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It's All Politics
8:34 am
Mon April 15, 2013

While Congress Slumbers, Laws Pass Elsewhere

A sliver of moon rises behind the Capitol dome in Washington, D.C. While Congress has shown signs of life this spring, its veritable hibernation has left plenty of room for states to experiment with policy.
Bill O'Leary The Washington Post via Getty Images

Originally published on Mon April 15, 2013 11:10 am

Maybe Barack Obama would be happier as a governor.

It's early days in his second term, but the president's agenda doesn't appear to have a whole lot of momentum. His budget last week was greeted with more criticism than applause from Democrats and Republicans alike.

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The Two-Way
7:53 am
Mon April 15, 2013

Will Gun Bill Pass Or Fail? Conflicting Signals Yet Again

Left to right: Senators Joe Manchin (D-W.Va.) and Pat Toomey (R-Pa.) as they unveiled their plan on background checks of gun purchasers.
Molly Riley UPI /Landov

Here's a fresh headline that may be welcome to those who oppose the bipartisan plan to extend background checks of gun purchasers to sales made at gun shows and over the Internet:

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The Two-Way
7:01 am
Mon April 15, 2013

FAA Orders Inspection Of Boeing 737s

An American Airlines 737-800 aircraft in January. The 737-800 is one of several variants the FAA has ordered to be inspected.
Scott Olson Getty Images

Originally published on Mon April 15, 2013 9:45 am

Federal aviation officials have ordered that more than 1,000 Boeing 737s be examined to see if a key part on the plane's tail section needs to be replaced, The Wall Street Journal reported Monday.

The Federal Aviation Administration issued the airworthiness directive for a pin that holds the 737's horizontal stabilizer to the rest of the tail, to see if it is in danger of failing prematurely. The horizontal stabilizer — also known as the tail plane — enables the pilot to control the aircraft's pitch.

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The Two-Way
6:43 am
Mon April 15, 2013

George W. Bush: 'I'm Comfortable With What I Did'

Former President George W. Bush, as he delivered a tribute at the funeral for pianist Van Cliburn last month in Fort Worth, Texas.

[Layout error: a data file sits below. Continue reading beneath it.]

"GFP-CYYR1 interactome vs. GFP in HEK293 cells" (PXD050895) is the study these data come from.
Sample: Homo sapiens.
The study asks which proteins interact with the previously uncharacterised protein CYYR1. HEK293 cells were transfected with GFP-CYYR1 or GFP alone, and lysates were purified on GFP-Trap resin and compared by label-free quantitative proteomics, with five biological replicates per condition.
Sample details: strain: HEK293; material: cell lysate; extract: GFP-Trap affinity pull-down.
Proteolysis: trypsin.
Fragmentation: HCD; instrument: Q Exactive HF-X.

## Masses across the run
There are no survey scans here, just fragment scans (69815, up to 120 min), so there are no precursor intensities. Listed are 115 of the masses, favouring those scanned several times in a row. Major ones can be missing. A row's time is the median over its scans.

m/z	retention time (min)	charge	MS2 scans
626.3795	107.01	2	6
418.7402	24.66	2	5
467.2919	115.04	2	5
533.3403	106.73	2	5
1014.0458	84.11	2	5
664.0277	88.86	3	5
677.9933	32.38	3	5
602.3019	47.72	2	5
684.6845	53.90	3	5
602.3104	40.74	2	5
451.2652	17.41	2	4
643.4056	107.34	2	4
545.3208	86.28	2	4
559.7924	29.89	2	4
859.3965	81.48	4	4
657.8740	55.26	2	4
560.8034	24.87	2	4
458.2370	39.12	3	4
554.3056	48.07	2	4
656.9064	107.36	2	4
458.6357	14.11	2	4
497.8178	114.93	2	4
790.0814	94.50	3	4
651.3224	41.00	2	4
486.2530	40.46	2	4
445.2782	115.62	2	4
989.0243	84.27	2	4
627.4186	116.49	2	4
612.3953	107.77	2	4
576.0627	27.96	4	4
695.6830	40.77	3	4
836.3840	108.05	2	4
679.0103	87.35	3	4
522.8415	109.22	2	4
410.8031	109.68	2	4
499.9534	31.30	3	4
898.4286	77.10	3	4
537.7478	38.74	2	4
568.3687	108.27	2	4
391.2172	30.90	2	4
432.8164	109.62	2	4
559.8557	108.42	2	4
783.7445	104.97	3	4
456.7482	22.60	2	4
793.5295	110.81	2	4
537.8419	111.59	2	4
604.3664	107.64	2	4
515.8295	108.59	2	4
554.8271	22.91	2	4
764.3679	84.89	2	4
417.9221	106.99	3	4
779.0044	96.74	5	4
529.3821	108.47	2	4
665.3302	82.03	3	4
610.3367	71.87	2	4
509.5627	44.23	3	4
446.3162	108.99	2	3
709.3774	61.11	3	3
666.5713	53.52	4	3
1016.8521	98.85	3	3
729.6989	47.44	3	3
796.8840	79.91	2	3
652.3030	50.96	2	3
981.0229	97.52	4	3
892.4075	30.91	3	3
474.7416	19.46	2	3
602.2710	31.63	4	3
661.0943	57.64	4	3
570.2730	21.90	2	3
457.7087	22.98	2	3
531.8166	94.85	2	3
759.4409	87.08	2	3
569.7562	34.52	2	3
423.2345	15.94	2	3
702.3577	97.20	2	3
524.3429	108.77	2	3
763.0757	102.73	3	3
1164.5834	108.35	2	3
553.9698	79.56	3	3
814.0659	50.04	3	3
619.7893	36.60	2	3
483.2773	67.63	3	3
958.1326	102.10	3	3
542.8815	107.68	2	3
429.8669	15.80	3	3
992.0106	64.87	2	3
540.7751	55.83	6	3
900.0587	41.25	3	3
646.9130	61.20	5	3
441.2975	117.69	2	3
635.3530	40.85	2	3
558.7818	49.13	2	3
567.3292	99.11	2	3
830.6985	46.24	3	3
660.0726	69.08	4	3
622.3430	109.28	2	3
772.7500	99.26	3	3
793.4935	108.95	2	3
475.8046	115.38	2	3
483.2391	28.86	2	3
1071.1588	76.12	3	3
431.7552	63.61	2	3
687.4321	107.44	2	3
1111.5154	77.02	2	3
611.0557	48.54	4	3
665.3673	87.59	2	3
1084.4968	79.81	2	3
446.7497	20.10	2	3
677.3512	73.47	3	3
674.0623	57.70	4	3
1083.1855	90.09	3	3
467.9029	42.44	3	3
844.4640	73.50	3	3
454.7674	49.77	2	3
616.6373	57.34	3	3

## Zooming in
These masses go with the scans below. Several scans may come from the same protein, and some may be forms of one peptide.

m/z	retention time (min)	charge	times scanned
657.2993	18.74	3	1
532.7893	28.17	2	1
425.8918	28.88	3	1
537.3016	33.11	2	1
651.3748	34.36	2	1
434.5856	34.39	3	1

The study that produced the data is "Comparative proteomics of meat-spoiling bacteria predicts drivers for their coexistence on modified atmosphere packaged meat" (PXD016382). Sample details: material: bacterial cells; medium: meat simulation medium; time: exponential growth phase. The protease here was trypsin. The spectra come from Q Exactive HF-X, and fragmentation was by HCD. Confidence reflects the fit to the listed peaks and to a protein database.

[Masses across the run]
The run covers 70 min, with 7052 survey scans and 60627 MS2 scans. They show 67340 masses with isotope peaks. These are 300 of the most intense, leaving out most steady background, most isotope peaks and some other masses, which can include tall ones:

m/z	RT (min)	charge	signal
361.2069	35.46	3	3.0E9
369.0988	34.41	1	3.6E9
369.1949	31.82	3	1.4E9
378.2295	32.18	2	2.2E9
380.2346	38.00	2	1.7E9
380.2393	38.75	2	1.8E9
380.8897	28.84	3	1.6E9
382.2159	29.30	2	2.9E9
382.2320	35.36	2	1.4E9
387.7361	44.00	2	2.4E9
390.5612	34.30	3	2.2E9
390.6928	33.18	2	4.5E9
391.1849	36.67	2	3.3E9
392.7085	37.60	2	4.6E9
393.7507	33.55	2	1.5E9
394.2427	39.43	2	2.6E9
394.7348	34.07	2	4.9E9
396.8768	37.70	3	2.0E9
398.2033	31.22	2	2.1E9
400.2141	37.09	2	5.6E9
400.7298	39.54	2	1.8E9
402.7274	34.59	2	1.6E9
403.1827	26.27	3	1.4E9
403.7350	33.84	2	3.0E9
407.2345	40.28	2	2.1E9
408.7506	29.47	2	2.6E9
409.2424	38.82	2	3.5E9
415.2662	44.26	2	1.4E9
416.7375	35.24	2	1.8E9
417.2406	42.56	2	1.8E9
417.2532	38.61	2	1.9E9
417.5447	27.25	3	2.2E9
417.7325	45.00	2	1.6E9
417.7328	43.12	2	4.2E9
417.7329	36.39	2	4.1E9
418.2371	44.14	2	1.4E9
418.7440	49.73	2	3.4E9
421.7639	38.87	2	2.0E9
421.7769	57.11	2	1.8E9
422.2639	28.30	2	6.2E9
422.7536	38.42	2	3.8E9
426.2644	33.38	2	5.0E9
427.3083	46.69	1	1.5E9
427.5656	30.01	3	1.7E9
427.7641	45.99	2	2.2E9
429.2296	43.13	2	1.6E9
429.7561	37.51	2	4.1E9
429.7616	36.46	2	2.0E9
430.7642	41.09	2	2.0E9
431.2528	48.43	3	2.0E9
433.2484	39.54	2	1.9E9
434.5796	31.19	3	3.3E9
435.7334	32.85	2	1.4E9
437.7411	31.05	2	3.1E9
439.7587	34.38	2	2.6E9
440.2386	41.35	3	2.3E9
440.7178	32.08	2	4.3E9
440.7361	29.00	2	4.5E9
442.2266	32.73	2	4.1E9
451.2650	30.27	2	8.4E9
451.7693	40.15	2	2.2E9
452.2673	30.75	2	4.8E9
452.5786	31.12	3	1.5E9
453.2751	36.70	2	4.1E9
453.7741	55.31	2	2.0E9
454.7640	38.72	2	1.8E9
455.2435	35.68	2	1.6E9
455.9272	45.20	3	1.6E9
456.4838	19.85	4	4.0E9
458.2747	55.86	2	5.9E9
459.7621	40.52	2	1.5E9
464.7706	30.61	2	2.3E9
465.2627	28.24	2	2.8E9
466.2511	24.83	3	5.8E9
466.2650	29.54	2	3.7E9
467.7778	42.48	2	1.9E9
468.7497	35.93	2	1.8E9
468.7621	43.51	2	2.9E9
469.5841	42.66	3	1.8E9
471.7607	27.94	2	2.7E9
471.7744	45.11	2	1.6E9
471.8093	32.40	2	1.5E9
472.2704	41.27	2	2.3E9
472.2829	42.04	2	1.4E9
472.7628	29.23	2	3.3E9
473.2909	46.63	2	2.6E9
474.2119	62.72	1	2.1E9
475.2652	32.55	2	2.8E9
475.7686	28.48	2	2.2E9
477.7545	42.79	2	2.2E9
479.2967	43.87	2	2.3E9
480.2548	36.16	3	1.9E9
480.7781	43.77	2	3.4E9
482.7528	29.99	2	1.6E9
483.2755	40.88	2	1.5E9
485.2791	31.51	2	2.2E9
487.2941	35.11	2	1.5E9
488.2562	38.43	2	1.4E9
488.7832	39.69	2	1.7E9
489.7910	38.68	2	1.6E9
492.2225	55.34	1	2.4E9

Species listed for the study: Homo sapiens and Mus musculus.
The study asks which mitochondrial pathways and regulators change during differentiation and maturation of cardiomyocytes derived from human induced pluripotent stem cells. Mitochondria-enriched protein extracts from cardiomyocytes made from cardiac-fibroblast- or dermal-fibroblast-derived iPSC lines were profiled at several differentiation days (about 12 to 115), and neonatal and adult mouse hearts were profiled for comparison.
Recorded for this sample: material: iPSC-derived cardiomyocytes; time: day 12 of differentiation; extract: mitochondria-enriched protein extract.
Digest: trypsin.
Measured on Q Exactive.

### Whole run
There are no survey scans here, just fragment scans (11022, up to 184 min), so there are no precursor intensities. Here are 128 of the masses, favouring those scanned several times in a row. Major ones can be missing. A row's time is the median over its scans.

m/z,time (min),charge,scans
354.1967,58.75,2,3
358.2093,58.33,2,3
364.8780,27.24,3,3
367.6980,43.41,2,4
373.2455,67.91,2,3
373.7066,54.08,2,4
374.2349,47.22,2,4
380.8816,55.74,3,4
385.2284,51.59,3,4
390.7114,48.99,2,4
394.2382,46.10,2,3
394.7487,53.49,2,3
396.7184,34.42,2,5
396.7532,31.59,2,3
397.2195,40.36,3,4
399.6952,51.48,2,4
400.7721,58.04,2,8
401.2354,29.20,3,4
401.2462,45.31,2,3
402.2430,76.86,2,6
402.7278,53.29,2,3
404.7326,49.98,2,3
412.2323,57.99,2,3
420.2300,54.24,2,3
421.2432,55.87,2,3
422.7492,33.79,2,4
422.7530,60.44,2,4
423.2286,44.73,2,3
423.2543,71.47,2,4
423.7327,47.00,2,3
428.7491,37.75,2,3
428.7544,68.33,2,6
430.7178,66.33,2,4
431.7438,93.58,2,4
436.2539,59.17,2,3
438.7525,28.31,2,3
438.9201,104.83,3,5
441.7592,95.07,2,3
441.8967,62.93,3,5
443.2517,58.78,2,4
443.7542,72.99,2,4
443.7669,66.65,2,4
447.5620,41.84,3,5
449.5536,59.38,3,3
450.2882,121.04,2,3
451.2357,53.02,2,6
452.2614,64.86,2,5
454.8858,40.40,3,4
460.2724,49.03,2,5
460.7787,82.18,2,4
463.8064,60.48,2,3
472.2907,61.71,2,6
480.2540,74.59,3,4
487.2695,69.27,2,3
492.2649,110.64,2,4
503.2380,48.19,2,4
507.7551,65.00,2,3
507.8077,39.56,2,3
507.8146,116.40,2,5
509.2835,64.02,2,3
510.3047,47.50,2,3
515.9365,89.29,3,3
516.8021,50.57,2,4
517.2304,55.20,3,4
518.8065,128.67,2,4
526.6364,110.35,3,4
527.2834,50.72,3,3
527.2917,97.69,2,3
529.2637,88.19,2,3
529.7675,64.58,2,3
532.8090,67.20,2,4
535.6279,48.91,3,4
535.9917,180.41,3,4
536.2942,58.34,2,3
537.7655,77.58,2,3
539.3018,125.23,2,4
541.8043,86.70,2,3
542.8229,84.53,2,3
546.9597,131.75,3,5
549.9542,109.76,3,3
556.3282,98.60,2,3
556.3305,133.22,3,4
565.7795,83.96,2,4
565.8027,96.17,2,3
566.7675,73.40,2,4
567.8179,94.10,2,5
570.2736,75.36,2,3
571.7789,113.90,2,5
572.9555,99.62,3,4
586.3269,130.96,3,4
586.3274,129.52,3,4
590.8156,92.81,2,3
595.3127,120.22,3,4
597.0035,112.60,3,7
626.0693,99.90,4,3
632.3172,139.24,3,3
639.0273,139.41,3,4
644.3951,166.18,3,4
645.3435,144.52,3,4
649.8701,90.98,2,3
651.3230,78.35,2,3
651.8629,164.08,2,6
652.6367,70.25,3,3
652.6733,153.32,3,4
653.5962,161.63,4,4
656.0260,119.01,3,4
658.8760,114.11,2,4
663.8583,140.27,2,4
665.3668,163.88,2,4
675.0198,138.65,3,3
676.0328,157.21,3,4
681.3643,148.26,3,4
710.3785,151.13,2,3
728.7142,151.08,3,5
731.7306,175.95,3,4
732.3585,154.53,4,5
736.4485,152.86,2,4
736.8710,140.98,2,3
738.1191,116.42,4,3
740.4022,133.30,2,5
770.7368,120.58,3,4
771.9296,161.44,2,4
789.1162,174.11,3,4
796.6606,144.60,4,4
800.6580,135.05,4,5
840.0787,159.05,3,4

Joyce Marshall MCT /Landov

Since President George W. Bush left office in 2009, The Dallas Morning News writes, he has been "a punching bag for [President] Obama, Democrats and even some Republicans."

But while Bush told the Morning News during an interview for a long story posted over the weekend that "nobody likes to be criticized all the time," he also indicated that the criticism hasn't caused him to question his decisions:

"I'm comfortable with what I did," he said. "I'm comfortable with who I am."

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The Two-Way
6:42 am
Mon April 15, 2013

Dish Network Makes $25 Billion Bid For Sprint

Sprint now has two suitors: Japan's SoftBank and Colorado-based Dish Network.
Joe Raedle Getty Images

Originally published on Mon April 15, 2013 9:36 am

Satellite TV distributor Dish Network has offered to buy telecom giant Sprint Nextel Corp. in a $25.5 billion deal, a move that could derail a similar offer by the Japanese phone company SoftBank.

Dish says that it has offered $17.3 billion in cash and $8.2 billion in stock for Sprint. After the news was announced on Monday, Sprint's stock jumped 15 percent in pre-market trading, according to The Associated Press.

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The Two-Way
6:00 am
Mon April 15, 2013

Top Stories: North Korea; Venezuela; And Gun Control

The Two-Way
5:31 am
Mon April 15, 2013

'Mila' Is First Grandchild For George W. And Laura Bush

Former President George W. Bush, former first lady Laura Bush with their daughter Jenna Bush Hager (holding baby Margaret Laura "Mila" Hager) and her husband Henry Hager
Today Show

Originally published on Mon April 15, 2013 11:48 am

Jenna Bush Hager, daughter of former President George W. Bush and former first lady Laura Bush, gave birth over the weekend to a girl.

Margaret Laura "Mila" Hager is named for her grandmothers, the former president announced in a statement. According to The Associated Press, the little girl's nickname is pronounced MEE-luh.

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The Two-Way
5:00 am
Mon April 15, 2013

At Golf's Masters, A Nice Guy Finished First

Adam Scott (left) of Australia celebrates after winning a playoff against Angel Cabrera (right) of Argentina at the Masters golf tournament in Augusta, Ga. In between them is Steve Williams, Scott's caddie.